The disproportionate use of PAVA incapacitant spray on Black, Black British and Muslim prisoners is now so firmly established that it has become normalised, according to a new analysis published this week (21 November 2023) by the Prison Reform Trust. The briefing reveals that since PAVA spray was introduced, the scale of the disparity in its use against Black/Black British prisoners has increased. PRT argues strongly that the prison service is failing to meet its legal obligations under the Public Sector Equality Duty (PSED).
PAVA is now available to staff in all adult male prisons, after the Ministry of Justice failed to honour a commitment to make the authorisation of PAVA conditional on prisons successfully demonstrating their readiness for the weapon. This would have required individual prisons to demonstrate they understood the trends in their use of force and any areas where it was being used disproportionately, before being permitted to introduce the spray.
Lack of transparency
Following a further judicial review in 2020, after the decision to roll out PAVA without readiness assessment safeguards, the Ministry of Justice committed to publishing further national use of force statistics to support public monitoring and scrutiny of PAVA use. However, no statistics have been published and PRT have had to assemble data via a number of parliamentary questions. Black British men make up approximately 13% of the adult male prison population.
- Between April 2019–March 2020, the first year PAVA was available, 12% of the individuals on whom PAVA was deployed were Black/Black British.
- By November 2021, 39% of those on whom PAVA was deployed were Black/Black British.
- By December 2022, the disproportionate use on Black/Black British prisoners had increased to 43%.
- By September 2023, this disproportionality against Black/Black British prisoners had become normalised—accounting for 41% of all incidents where PAVA was deployed.
- Between November 2022 and September 2023 there were 181 recorded incidents where PAVA was drawn and deployed against Black/Black British men, compared with 192 further incidents for White men.
The data also reveal that between April 2019–December 2022, 30% of those on whom PAVA was used were Muslim, despite accounting for around 17% of the male prison population.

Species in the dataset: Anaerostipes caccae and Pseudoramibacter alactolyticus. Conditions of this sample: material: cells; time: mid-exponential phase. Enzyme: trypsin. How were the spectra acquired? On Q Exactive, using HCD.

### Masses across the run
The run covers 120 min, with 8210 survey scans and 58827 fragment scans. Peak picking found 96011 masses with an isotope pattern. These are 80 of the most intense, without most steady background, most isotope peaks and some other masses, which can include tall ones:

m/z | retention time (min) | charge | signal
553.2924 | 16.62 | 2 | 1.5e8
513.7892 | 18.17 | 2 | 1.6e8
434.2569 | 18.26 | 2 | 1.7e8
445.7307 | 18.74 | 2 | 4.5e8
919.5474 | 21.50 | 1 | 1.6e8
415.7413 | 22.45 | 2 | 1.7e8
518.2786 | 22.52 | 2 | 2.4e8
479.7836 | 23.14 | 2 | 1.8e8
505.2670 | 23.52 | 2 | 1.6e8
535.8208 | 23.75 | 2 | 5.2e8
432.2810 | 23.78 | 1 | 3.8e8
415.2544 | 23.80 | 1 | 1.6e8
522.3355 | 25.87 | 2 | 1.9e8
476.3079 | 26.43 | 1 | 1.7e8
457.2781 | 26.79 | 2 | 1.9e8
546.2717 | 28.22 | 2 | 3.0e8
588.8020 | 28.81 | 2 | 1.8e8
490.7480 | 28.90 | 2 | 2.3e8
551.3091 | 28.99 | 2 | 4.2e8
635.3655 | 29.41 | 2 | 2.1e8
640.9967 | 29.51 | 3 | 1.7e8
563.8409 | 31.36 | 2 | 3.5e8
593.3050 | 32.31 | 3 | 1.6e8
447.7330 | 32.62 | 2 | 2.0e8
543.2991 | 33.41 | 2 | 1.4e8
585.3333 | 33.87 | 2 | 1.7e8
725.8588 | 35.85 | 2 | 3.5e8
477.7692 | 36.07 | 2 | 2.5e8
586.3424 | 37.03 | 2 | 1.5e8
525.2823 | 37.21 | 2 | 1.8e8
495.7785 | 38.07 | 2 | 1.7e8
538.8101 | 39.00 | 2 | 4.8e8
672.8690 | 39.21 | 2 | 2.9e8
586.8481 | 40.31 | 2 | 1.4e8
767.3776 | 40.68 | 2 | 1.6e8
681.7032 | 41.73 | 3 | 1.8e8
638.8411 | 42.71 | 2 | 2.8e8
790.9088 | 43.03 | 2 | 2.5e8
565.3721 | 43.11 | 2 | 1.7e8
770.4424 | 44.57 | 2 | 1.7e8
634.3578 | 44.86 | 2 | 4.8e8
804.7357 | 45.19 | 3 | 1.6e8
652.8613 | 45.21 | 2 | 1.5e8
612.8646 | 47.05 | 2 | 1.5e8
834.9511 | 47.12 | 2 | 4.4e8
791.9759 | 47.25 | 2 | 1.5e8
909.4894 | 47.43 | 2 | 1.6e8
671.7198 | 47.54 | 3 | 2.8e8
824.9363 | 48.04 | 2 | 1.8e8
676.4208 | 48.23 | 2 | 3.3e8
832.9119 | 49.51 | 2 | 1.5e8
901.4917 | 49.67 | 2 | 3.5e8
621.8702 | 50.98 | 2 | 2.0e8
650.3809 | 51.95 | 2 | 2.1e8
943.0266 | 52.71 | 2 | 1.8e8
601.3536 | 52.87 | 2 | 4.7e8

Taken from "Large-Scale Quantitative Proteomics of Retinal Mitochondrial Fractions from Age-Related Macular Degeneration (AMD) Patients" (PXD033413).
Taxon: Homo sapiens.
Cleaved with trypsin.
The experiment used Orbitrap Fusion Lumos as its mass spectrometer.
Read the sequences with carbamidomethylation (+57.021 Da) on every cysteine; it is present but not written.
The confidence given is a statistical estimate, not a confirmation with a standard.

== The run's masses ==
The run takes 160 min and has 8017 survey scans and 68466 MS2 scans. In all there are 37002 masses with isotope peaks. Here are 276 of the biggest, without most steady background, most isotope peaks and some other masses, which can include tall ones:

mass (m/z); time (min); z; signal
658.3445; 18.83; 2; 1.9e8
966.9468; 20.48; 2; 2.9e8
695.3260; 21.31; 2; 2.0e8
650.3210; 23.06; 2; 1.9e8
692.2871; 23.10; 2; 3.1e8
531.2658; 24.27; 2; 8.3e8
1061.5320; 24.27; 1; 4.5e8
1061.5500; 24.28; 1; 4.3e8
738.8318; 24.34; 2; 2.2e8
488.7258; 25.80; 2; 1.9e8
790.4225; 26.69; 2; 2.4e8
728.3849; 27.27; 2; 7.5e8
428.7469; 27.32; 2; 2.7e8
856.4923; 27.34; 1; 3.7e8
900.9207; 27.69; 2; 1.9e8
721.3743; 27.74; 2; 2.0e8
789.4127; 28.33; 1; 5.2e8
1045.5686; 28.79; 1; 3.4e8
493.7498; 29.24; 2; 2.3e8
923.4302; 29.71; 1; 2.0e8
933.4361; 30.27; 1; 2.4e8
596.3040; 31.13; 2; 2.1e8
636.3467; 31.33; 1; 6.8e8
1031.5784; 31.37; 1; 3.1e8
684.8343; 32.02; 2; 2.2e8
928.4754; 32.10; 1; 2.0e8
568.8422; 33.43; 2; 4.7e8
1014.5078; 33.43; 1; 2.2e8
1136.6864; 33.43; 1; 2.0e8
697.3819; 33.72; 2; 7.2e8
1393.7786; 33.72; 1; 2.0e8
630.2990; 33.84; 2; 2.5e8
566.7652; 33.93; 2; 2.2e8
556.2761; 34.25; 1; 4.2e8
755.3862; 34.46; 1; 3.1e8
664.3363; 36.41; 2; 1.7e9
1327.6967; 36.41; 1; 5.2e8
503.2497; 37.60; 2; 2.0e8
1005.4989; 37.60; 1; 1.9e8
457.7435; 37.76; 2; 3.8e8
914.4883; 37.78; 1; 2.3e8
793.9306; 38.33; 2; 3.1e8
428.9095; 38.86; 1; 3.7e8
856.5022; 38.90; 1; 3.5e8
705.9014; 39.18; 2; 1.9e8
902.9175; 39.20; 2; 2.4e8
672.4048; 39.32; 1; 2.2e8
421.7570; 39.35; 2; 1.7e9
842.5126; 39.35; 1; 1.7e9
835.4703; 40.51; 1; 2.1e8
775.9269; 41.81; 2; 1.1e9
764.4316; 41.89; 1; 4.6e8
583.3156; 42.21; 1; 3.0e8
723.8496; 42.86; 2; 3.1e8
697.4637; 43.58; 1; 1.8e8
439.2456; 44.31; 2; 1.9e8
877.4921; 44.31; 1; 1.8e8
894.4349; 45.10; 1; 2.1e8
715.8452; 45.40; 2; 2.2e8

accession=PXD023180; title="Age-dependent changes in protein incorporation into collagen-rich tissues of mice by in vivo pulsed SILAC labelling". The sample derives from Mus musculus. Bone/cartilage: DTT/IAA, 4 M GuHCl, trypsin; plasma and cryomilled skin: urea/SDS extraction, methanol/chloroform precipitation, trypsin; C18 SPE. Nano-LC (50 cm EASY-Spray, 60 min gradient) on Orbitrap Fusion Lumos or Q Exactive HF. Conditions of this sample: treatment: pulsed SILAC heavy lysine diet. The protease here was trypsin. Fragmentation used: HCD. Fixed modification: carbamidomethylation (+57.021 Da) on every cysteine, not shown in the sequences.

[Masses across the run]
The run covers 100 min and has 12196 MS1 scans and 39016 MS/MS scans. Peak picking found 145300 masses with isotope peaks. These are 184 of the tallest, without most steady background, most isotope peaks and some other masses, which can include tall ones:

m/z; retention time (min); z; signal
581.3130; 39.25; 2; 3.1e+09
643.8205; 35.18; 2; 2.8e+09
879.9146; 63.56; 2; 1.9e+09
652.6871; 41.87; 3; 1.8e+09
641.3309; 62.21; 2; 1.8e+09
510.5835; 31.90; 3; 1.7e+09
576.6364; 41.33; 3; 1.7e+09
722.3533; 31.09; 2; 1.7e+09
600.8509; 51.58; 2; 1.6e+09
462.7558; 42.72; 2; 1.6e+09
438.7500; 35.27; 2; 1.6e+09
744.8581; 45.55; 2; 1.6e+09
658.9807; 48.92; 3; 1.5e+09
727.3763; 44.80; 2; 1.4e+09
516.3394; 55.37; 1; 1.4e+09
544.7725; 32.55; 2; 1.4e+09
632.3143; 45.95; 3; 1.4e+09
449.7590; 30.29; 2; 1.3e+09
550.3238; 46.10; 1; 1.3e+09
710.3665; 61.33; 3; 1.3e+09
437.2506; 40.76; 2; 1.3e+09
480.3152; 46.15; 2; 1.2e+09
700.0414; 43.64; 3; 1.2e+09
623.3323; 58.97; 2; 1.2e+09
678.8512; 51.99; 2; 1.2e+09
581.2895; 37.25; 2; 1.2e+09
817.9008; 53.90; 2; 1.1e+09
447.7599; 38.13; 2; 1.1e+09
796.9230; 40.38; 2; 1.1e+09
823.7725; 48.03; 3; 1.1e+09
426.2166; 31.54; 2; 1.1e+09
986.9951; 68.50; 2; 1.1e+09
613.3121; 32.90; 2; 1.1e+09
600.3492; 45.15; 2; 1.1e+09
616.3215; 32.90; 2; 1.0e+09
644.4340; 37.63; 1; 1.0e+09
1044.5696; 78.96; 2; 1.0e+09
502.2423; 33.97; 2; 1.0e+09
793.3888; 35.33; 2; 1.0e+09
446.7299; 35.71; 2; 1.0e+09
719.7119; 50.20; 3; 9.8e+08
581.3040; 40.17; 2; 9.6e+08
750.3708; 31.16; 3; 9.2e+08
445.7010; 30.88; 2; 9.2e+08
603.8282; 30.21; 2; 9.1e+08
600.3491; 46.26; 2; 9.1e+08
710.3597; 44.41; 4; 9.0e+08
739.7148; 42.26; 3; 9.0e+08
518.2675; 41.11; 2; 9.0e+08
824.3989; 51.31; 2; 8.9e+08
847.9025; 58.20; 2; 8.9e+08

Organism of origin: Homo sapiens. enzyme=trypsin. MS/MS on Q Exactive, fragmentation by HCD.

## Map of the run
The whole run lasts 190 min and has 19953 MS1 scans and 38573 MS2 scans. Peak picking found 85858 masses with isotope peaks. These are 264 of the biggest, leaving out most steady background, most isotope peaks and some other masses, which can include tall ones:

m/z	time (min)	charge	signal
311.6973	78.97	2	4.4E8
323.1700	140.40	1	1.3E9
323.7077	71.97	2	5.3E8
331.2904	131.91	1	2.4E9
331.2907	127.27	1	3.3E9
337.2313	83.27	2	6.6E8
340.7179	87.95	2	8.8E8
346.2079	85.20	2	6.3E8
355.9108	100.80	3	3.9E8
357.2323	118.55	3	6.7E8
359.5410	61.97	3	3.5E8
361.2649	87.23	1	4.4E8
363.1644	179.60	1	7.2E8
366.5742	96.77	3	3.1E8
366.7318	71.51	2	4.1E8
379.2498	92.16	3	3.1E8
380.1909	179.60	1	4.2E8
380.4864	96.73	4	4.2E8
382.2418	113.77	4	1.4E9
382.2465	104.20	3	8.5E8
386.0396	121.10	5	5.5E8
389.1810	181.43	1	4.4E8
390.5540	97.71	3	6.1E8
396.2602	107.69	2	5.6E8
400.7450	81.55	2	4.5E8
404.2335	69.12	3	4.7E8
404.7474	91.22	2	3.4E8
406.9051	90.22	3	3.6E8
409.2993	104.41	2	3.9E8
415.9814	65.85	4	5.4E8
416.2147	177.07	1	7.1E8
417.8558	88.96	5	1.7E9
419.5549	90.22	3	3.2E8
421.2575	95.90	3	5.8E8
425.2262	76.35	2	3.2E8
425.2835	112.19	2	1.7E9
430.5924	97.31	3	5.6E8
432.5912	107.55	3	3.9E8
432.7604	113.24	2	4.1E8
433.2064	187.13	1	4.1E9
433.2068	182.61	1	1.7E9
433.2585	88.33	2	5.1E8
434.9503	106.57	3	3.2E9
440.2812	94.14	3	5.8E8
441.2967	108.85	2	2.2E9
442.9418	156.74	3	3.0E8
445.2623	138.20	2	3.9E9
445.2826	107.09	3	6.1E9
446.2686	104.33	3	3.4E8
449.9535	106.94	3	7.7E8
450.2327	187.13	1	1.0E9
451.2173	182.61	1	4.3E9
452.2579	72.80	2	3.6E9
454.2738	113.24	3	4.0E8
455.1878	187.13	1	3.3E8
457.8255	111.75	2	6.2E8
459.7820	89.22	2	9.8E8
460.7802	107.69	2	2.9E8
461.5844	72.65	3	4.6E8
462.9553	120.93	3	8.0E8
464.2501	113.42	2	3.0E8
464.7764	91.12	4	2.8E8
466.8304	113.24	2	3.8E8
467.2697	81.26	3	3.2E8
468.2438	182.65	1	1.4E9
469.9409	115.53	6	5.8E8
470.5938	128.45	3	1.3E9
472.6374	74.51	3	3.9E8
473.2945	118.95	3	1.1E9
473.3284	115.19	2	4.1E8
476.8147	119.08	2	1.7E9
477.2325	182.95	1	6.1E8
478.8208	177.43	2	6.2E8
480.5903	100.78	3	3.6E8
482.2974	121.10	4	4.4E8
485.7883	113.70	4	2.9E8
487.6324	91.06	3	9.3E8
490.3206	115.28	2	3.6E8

Discrimination as business as usual
The PRT briefing sets out how the disproportionate use of PAVA on Black and Muslim prisoners is so firmly established that it has become normalised. They set out a series of events which shows the circular “logic” of this development. I reproduce this in full here as I feared that any summary would introduce inaccuracies:
- A majority of prison officers in an establishment carry PAVA spray. Cannisters are routine; the use of PAVA is understood to be a part of their work.
- Deployment is infrequent, but the vast majority of incidents are presumed to be legitimate as the circumstances meet the criteria.
- Official guidance on the proper use includes circumstances that validate different emotional responses by officers to different ethnicities.
- Governance focuses on whether the circumstances in each individual case are consistent with the stated justifications for PAVA use, an approach that disguises the aggregate patterns of disproportionality.
- The MoJ and the prison service require hard (statistically significant) proof that the cause of the disproportionality is solely race/religion. Despite the extreme disparities, the possibility of other causal factors allows for denial that race or religion is a sufficient explanation of the disproportionality.
- As the disparities increase, the fact that Black/Muslim men are disproportionately affected becomes obvious. This visibility leads to a self-fulfilling distinction: PAVA use on Black or Muslim men is more likely to be seen as justifiable and normal.
One key point in the official guidance is that prison officers are permitted to use PAVA spray when there is: “serious violence or an imminent or perceived risk of it”.
A call for change
The Prison Reform Trust argues that prison safety is reciprocal: prison staff cannot be safe unless the people in their care are safe, and prisons cannot protect the people in their care unless prison staff are safe. PAVA, a weapon that causes pain, shifts staff-prisoner relations; prison staff safety is to be achieved through increasing the danger to prisoners. PRT argues that the unfair use of PAVA spray creates tensions and conflict which in turn results in more violence and more use of PAVA spray in a vicious spiral that is increasingly seen in the prison inspectorate reports.
The Chief Inspector, in his report on children in custody earlier this week, raised serious concerns about the proposed introduction of PAVA spray in the youth estate.
PRT conclude the briefing with a series of recommendations, chief among which is the call for the regular publication of PAVA spray data, broken down by ethnicity and included in publications on racial disparities in the justice system.
Thanks to Andy Aitchison for kind permission to use the header image in this post. You can see Andy’s work here